South Africa

Marikana injured step up their fight for legal help and, ultimately, Farlam commission’s relevance

By Greg Nicolson 6 September 2013

Marikana miners and support groups continued to plead for funding for Dali Mpofu’s legal team on Thursday. They plan to march to the Union Buildings to ask: why can’t the state see the need to fund the victims of the tragedy? By GREG NICOLSON.

“We want to see the government because we want to talk about the legal team that represent us. It doesn’t matter how they are paid but they must be paid by the state,” said injured mineworker Mzoxolo Magidiwana, who is still on crutches, on Thursday.

“Even if they go to the mashonisas or micro lenders the government can do that but we want our lawyers to be paid. We want the truth. We want it known who actually caused all these problems.”

Magidiwana joined the Marikana Support Campaign, Citizens For Marikana, Bishop Jo Seoka and Marikana Women’s Movement to give an update on efforts to secure funding for advocate Dali Mpofu’s legal team representing the 270 injured and arrested mineworkers at the Marikana Commission of Inquiry. The groups plan to march to the Union Buildings on 12 September to urge President Jacob Zuma to provide funding for the miners, as the state has to its legal teams at the commission.

“What has caused us to organise a march on the 12th is the pain that we have. We, the people who experienced the massacre, do not sleep, because when we look at the position of the government we see that it’s killing us alive and watching. When I say the government is killing us alive and watching [I mean] it shouldn’t be paying the lawyers for the police and not the lawyers that represent us because we are the people who produce wealth in the mines. The pain we have – we are treated as nobodies,” said Magidiwana, who was there with other Marikana mineworkers.

During the event, held at the Workers Museum in Johannesburg, speakers emphasised the need to find the truth about what happened at Marikana. That requires legal representation for the injured mineworkers, they stressed.

Bishop Seoka noted three ways to secure funding. The state can agree to pay the legal fees in an out of court settlement. A court appeal for funding is scheduled for 25 and 26 September in Pretoria’s High Court, which comes after the Constitutional Court and High Court have denied applications on the grounds that the judiciary does not have the power to instruct the state to spend the money. Citizens For Marikana is also talking to possible donors and will open the Marikana Dignity Trust for the public to make donations towards the legal fees and the support of the families of the victims.

During the Marikana commemoration event held in August, buckets went through the crowd and collected R17,201.50, one US dollar, and one Lesotho loti. The Mpofu legal team’s fees, however, come to R340,000 a month. That’s still substantially less than the R6-million the state is spending on the police and evidence team.

Photo: Advocate Dali Mpofu at Thursday’s event.

Injured and arrested mineworkers and their families who want to speak to President Zuma to compel him to provide funding will attend the march to the Union Buildings. Seoka said an application to march has been submitted and has been approved, but is awaiting collection.

“We think if it was still Nelson Mandela in power, the truth would have come out. That’s why then we are marching to the Union Buildings so Zuma can explain to us why he doesn’t want to pay for our legal representation. If the government is not able to pay for our legal representation we want to tell the president that they must tell SARS to stop deducting the tax from us so that the taxes can be used to fund our legal representation. All we want is the truth,” said Magidiwana.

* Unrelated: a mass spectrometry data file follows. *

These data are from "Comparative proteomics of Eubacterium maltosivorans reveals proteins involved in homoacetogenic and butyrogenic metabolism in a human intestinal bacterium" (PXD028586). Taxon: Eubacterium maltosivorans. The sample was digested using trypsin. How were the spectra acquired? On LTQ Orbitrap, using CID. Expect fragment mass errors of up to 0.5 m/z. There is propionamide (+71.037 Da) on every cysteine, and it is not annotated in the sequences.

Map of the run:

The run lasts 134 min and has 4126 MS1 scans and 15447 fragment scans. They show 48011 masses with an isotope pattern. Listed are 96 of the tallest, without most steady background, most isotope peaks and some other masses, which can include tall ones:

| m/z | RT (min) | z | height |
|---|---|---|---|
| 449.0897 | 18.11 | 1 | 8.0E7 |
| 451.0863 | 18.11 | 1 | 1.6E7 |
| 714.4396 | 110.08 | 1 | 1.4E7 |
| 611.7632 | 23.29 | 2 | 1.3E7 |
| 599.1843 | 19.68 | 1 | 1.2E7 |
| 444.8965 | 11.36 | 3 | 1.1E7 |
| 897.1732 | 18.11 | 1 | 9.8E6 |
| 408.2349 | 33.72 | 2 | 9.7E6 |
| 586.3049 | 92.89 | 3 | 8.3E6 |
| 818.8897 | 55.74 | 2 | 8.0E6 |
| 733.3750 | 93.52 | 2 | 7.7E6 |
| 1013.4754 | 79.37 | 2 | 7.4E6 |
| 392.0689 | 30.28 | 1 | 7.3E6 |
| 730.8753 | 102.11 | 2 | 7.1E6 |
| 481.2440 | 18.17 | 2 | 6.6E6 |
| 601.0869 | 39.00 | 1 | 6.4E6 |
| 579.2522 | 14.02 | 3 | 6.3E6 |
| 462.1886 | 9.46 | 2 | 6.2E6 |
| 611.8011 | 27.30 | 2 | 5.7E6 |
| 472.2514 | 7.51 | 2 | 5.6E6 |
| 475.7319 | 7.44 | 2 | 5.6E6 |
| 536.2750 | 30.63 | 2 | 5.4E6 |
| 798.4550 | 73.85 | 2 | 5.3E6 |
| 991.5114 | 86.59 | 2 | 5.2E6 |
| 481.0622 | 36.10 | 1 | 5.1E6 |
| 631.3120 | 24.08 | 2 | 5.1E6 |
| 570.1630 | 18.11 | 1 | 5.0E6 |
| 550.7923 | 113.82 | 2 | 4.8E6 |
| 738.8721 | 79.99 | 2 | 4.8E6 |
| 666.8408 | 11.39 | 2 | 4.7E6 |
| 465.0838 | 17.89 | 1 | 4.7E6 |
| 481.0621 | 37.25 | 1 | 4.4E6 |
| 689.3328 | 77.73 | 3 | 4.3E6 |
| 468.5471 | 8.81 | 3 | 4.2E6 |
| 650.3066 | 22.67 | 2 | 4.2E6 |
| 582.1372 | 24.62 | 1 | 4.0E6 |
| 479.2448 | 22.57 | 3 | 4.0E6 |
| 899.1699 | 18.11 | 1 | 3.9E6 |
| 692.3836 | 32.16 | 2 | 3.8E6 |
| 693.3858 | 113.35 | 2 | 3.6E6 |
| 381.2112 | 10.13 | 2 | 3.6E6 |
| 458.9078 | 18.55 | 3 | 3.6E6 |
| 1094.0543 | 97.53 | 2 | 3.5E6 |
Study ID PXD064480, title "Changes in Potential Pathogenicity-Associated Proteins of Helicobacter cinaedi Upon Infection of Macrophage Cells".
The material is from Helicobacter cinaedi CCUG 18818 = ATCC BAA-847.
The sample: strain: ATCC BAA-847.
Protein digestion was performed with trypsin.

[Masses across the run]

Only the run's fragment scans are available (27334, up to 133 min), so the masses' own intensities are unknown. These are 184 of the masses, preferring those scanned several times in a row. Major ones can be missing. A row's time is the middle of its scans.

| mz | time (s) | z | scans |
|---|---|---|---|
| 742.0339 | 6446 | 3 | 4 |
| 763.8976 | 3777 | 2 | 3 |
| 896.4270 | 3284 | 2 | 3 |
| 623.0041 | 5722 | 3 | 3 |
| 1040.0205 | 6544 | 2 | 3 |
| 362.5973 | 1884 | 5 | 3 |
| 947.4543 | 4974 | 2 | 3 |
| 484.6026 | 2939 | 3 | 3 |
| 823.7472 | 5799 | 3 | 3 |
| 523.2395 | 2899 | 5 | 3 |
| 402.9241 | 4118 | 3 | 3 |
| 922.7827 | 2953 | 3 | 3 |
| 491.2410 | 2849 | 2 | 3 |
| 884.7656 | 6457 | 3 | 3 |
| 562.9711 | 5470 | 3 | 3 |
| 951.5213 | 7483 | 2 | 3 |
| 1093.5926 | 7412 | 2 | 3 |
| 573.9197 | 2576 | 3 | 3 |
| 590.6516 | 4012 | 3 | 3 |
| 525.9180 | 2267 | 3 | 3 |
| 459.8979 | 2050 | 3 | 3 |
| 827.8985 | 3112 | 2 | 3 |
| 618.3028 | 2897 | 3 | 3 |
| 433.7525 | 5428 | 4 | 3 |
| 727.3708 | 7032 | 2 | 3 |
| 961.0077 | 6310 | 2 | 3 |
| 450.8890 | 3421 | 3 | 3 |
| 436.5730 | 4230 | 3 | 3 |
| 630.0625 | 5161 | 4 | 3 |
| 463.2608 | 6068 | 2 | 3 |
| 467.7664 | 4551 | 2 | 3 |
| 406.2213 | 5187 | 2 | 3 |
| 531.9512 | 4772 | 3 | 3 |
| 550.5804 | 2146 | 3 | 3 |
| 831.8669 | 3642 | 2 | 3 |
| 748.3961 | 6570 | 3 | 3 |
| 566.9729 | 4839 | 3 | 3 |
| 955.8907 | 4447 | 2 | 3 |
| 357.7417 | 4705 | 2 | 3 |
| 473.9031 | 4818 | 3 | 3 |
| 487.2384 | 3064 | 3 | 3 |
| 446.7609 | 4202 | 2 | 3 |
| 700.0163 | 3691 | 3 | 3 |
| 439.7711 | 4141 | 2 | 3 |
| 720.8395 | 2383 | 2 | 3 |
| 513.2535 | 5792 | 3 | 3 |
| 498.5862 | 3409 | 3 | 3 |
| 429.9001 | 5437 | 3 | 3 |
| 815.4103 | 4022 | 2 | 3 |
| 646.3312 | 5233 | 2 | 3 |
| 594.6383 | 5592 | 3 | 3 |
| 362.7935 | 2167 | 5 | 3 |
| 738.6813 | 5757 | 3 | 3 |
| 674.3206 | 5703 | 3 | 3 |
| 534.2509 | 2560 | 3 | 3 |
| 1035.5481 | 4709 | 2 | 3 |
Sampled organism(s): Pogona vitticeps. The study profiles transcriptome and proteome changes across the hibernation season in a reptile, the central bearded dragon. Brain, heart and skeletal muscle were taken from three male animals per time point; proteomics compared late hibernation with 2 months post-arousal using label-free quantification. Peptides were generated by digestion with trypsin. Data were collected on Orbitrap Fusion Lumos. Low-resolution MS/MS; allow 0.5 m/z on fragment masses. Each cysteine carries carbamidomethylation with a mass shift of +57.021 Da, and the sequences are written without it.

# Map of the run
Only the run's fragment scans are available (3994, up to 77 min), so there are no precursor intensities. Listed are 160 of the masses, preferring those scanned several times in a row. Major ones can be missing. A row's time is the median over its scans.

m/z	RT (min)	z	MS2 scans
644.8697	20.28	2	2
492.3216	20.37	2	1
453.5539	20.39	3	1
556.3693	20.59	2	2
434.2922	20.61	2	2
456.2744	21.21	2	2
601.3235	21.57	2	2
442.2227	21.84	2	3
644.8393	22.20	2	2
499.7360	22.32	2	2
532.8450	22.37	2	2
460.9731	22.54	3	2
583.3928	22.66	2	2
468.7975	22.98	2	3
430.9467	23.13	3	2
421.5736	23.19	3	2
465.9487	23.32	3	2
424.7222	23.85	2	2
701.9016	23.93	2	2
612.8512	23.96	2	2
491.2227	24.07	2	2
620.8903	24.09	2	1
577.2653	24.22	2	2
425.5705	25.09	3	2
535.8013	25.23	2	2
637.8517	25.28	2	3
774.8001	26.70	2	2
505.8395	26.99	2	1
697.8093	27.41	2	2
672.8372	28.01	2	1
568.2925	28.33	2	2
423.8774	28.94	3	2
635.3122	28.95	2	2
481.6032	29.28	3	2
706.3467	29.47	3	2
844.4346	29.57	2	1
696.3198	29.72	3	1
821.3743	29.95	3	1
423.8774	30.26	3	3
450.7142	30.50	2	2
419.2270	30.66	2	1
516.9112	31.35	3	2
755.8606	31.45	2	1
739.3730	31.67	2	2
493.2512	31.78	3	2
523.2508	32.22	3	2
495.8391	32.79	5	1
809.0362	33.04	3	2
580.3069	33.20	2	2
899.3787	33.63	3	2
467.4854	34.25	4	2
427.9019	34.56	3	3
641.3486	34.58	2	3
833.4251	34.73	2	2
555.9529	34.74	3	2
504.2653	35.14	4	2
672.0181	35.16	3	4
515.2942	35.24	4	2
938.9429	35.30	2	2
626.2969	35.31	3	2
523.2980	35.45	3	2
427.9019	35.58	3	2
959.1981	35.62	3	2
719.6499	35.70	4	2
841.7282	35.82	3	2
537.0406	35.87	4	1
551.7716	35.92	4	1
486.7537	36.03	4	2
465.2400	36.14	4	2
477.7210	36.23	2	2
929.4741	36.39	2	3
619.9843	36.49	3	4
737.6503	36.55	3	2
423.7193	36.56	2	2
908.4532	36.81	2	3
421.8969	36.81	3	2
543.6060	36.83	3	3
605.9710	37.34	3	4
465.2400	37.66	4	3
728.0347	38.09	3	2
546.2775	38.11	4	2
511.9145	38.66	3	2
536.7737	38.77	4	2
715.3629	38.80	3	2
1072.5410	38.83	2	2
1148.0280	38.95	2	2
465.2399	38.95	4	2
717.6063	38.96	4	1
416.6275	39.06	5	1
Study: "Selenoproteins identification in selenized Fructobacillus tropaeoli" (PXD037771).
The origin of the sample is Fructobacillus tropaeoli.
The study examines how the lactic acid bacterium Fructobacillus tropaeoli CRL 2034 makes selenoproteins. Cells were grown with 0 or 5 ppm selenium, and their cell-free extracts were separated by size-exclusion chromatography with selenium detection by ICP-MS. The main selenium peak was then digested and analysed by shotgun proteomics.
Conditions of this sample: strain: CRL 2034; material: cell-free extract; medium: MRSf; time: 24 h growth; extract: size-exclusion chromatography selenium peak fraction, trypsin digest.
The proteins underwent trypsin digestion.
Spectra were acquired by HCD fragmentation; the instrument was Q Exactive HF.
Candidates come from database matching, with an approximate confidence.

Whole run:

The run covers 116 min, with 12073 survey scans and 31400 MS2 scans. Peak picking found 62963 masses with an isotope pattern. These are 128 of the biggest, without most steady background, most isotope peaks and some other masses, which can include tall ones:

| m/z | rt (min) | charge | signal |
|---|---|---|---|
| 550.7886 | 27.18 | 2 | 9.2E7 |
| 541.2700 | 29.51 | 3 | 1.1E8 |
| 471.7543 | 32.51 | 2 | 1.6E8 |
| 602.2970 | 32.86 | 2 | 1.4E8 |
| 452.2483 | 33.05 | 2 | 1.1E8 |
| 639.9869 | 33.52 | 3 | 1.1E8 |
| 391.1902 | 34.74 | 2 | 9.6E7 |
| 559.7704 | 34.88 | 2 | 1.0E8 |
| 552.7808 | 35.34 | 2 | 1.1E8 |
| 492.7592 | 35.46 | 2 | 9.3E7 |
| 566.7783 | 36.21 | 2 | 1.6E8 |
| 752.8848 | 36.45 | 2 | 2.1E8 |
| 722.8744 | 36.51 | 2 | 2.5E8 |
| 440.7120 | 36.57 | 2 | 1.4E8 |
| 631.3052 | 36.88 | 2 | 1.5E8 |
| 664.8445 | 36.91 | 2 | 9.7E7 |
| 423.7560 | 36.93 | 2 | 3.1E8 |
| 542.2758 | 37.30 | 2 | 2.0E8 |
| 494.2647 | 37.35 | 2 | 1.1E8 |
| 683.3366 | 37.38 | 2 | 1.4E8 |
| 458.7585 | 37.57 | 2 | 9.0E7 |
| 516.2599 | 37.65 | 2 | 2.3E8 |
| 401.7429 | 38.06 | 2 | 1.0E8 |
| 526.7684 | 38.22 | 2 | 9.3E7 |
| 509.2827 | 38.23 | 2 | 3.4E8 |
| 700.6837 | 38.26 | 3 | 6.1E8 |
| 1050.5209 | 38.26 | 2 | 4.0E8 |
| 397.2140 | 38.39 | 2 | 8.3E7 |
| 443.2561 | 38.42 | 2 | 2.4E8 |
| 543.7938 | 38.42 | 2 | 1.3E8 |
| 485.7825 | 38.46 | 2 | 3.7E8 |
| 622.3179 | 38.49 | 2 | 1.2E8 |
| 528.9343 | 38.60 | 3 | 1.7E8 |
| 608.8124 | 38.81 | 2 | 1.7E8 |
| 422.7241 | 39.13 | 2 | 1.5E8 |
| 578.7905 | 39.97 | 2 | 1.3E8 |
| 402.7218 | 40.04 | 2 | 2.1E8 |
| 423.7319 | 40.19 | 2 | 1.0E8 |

Primrose Sonti from the Marikana Women’s Group added, “This is no longer a Marikana issue only, it is for the nation as a whole … We are wondering why the department is not funding the legal representation of the workers, why it is supporting the lawyers or the police, we are asking why. Peace at Marikana – we don’t think it will ever be restored the way it is happening now.”

Mpofu has been accused of using the Marikana Commission to enrich himself and gain attention, but speakers on Thursday defended his team. Teboho Mosikili, who represented the families of the killed miners, was bemused on Thursday when asked whether the lawyers have made sacrifices to represent the injured and arrested mineworkers. Mpofu’s team is significantly cutting down its costs and does not charge for much of the demanding workload, he said. Seoka added that it’s his impression that the costs are not to benefit Mpofu, but to simply cover costs of taking part in the commission.

The Department of Justice maintains that there is no money in the budget to pay the lawyers. It is paying for the commission out of its own budget and can’t now afford Mpofu’s costs, it has argued. Justice minister Jeff Radebe has suggested evidence leaders represent the mineworkers, a proposal that has been widely rejected as unfair.

The miners suggested that if they do not take part, the inquiry should not proceed. Without their input, it’s likely to be one-sided and the final report and recommendations will be perceived to lack legitimacy despite chairman Ian Farlam’s best efforts. If the commission continues without Mpofu’s team and those who have pulled out in solidarity, it would be severely compromised. No one is talking about evidence.

Things have hardly changed since August 2012. We’re still talking about money and the lack of justice for those who have it and those who don’t. DM

Main photo: Bishop Jo Seoka and injured mineworker Mzoxolo Magidiwana address the media.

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